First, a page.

If governments, companies and markets needed any further reminders that their operating environment is changing, they got it last week.
Despite weakening economic momentum and volatile financial markets, a second systemically important central bank, the European Central Bank (ECB), reiterated its intention to stop using large liquidity injections to support economic activity and asset prices. The change in this “global factor” is translating into a volatility “regime change” in markets, requires an evolution in investment strategies, and calls for compensating pro-growth policy measures on the part of many individual countries.
The ECB’s October 25 announcement that its governing council still intends to stop large-scale asset purchases, known as quantitative easing or QE, at the end of the year occurred in the context of what central bankers acknowledge is an increasing list of threats to their economies. At a news conference after the central bank’s policy meeting, ECB President Mario Draghi said the risks include an uncertain trade regime, pressures in emerging markets, politics and the budgetary confrontation between Italy and the European Union.
And by stating that the “ECB mandate does not involve financing government’s deficit”, Draghi emphasised the implicit message that neither governments nor markets can continue to rely on regular, large and predictable liquidity injections to offset their own problems.
The ECB’s signals reinforce those that the Federal Reserve has been sending for a while now. Despite weakness in housing, an historical indicator of cyclical trends for the US economy, and notwithstanding complaints by President Donald Trump, top Fed officials continue to leave no doubt of their intention to further hike interest rates while reducing the bank’s balance sheet.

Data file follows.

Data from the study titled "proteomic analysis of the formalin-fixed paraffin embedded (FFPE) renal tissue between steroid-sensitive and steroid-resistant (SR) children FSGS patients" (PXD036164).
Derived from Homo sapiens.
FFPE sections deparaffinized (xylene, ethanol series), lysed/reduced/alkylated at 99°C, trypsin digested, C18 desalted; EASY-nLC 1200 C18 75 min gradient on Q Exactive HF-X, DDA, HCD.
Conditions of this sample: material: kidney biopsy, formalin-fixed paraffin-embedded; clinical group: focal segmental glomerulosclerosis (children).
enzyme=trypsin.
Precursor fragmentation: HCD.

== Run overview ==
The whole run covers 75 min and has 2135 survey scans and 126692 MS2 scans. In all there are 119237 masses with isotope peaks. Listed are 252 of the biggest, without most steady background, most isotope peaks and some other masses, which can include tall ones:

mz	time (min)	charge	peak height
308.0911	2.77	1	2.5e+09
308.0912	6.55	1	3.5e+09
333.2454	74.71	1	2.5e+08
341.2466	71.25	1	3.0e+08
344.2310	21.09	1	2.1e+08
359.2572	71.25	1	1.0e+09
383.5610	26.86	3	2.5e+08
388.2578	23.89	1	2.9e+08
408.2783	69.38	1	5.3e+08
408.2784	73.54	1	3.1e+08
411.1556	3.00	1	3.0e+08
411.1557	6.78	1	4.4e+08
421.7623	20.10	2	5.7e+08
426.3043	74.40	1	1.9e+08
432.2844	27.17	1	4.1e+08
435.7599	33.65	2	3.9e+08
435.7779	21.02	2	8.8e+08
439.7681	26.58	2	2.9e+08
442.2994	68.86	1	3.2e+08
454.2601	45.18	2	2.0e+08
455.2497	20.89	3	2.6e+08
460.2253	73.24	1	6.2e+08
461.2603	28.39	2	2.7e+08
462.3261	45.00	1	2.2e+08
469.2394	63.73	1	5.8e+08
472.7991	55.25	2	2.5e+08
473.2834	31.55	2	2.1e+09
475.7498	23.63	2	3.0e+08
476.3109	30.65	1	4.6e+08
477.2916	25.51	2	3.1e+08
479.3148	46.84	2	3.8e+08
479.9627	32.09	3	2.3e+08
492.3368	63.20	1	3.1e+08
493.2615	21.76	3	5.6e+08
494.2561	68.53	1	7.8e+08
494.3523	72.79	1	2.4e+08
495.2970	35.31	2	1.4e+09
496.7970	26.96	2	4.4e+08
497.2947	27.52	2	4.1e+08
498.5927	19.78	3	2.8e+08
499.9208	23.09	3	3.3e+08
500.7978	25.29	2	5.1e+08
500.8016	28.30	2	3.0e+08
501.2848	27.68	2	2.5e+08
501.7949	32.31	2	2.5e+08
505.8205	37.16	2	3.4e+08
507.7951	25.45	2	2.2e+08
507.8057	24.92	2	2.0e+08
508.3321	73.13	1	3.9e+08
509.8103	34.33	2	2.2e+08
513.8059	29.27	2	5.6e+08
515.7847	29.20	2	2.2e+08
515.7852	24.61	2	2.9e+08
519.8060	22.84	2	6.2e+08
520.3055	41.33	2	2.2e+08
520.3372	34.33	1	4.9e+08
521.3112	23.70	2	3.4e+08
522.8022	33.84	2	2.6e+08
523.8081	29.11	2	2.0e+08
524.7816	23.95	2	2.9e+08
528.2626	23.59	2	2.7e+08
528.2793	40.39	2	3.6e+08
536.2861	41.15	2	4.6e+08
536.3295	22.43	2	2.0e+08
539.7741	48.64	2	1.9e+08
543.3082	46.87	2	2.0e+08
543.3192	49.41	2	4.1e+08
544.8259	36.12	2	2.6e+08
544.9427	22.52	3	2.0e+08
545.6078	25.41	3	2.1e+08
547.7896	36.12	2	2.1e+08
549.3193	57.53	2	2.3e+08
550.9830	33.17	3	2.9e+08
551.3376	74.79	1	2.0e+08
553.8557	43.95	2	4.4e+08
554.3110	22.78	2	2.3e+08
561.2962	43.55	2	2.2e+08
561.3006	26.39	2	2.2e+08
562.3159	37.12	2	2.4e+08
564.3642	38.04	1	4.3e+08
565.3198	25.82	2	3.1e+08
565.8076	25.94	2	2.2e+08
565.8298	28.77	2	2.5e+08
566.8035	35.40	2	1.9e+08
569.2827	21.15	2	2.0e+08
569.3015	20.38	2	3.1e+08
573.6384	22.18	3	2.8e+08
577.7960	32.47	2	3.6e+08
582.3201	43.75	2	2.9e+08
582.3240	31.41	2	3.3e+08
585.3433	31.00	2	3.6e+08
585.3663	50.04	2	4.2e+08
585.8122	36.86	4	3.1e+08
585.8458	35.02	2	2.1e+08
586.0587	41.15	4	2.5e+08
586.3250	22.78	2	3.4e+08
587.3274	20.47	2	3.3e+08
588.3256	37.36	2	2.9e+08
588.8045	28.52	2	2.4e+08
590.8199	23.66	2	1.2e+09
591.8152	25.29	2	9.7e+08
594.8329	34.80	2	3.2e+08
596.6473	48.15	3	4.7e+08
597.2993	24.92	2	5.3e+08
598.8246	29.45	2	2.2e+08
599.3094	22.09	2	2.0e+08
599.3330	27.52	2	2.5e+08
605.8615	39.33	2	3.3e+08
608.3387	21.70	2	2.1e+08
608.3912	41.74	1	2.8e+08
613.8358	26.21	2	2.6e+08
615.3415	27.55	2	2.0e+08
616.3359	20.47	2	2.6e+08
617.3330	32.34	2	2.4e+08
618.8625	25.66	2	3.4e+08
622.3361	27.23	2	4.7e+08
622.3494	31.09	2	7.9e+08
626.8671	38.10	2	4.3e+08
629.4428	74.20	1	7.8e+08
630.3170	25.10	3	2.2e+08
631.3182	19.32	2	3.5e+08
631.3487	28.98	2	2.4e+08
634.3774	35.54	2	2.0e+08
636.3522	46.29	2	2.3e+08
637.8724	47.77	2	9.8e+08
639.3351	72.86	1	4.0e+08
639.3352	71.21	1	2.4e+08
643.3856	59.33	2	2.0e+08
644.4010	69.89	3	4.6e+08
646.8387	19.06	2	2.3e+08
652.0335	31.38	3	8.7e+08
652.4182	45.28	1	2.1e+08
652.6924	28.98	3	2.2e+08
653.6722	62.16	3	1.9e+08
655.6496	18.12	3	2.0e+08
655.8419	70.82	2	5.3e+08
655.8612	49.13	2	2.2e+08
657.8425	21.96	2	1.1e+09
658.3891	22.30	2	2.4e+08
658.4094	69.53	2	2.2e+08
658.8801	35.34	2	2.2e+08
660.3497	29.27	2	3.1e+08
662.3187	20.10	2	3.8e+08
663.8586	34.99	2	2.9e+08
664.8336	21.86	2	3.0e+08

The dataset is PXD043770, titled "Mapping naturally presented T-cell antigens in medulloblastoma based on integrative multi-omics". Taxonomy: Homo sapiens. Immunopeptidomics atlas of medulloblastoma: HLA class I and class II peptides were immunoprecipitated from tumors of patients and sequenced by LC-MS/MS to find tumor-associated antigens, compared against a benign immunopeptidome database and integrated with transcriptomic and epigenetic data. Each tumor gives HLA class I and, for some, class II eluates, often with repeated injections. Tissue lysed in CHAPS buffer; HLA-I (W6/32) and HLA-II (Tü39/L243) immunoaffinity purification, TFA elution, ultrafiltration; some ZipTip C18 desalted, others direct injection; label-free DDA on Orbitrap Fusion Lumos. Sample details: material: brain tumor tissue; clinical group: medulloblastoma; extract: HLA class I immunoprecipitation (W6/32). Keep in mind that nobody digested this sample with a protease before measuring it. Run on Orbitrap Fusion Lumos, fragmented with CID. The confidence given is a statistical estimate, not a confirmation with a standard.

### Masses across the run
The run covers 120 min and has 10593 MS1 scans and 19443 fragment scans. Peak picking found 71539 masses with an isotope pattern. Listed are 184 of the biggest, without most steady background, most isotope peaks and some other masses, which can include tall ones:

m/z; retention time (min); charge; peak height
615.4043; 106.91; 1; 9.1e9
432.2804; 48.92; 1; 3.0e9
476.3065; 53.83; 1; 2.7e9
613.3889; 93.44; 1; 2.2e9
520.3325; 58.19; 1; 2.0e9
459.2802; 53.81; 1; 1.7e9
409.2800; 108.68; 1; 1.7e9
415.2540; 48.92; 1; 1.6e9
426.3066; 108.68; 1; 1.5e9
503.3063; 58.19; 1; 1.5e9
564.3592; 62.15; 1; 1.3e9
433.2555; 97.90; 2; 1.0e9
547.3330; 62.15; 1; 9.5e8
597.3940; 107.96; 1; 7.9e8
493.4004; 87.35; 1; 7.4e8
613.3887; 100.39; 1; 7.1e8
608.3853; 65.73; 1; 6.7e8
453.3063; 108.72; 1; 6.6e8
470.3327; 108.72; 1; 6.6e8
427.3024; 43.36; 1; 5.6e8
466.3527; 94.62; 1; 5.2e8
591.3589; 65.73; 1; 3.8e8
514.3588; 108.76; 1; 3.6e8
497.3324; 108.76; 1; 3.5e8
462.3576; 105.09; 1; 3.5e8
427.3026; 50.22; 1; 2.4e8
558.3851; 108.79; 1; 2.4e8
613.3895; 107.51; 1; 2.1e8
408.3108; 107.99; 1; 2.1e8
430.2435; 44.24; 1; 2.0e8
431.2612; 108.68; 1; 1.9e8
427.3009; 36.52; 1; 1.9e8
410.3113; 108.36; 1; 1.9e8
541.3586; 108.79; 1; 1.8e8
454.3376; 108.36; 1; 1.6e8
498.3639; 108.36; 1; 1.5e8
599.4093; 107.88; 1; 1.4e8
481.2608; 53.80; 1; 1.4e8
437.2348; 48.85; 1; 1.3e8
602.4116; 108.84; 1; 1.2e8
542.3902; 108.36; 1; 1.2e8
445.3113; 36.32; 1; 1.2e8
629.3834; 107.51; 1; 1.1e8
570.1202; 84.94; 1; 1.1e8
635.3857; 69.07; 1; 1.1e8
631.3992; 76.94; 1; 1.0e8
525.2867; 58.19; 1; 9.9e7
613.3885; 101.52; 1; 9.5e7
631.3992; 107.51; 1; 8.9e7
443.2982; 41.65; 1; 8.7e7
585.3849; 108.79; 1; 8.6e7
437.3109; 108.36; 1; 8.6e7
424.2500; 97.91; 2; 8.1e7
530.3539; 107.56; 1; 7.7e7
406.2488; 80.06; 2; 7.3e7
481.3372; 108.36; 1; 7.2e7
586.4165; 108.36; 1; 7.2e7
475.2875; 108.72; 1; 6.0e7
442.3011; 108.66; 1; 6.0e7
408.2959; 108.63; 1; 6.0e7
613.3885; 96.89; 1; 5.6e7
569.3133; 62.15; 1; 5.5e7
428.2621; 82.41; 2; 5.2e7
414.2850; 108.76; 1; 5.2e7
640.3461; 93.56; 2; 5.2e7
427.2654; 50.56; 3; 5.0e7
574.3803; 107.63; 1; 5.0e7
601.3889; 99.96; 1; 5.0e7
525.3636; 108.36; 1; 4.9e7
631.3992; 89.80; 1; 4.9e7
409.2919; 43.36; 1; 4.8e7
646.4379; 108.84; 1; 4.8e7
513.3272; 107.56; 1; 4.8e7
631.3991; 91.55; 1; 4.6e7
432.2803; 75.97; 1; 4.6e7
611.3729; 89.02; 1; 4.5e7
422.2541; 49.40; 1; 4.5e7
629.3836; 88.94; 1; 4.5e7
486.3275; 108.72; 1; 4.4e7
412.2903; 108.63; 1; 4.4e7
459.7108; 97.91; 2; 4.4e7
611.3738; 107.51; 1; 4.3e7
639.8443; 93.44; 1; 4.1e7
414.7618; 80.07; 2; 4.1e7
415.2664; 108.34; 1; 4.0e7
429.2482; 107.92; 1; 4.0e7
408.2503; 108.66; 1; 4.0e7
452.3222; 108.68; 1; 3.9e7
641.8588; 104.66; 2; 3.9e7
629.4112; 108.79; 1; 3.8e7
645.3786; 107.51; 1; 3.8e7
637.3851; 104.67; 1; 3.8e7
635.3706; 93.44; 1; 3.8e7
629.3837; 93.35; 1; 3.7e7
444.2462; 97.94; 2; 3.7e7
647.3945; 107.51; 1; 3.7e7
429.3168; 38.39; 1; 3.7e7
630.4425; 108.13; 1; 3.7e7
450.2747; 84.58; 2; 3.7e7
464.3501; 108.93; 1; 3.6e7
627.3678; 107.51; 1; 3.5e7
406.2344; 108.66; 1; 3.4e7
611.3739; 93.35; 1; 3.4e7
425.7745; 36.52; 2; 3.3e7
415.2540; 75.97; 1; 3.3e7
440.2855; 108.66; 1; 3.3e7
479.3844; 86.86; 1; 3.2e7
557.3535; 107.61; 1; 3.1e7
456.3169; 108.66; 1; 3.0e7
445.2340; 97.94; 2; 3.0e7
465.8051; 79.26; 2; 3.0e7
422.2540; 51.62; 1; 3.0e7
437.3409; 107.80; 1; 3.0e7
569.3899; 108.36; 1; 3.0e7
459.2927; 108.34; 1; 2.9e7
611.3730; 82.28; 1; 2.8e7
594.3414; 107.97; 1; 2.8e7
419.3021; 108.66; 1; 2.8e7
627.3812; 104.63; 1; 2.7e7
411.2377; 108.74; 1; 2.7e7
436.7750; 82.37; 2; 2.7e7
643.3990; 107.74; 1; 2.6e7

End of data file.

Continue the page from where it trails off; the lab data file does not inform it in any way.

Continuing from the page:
Moreover, this Fed team, unlike its predecessors, is less inclined to resort to soothing words to calm unsettled markets.
The increase in market instability should come as no surprise. It was clear from early in this (now ending gradually) exceptional monetary policy phase that central banks’ “unconventional policies” were aimed at repressing volatility as a means of promoting economic activity. Also, central banks have been consistent and clear about their intentions to exit this phase as economic conditions allow.
The resulting journey away from the prolonged implementation of unconventional policies inherently involves more financial and economic volatility. This is especially true given how much market participants have downplayed liquidity risk in certain segments and how many governments have been slow in implementing pro-growth structural reforms.
What the destination will look like remains an open question, however. The outcome essentially depends on the orderliness and comprehensiveness of the handoff to better economic and corporate fundamentals, as well as the reset of market technicals.
As I have argued, this transition is made more uncertain by the divergent economic performances within the advanced world, as well uncertainty about trade policy.
The message to governments, corporates and market participants is clear: Central banks are dead serious about getting out of the business of suppressing volatility, and the process could be approaching critical mass. Much like what happens to you when you take off those fancy noise cancellation headphones mid-flight on a plane and notice all sorts of noises around the cabin, markets and economies are becoming more sensitive as QE and guidance on low rates decay.
Economic actors and market participants need to get ready for greater environmental instability as monetary policy transitions away from unusual and experimental measures to historically more recognisable ones. This change has the potential to place both the global economy and markets on a more solid fundamentally-based foundation over the longer-term.
But it also requires timely adaptations in both or the possibility of the better could give way to the agony of the worse.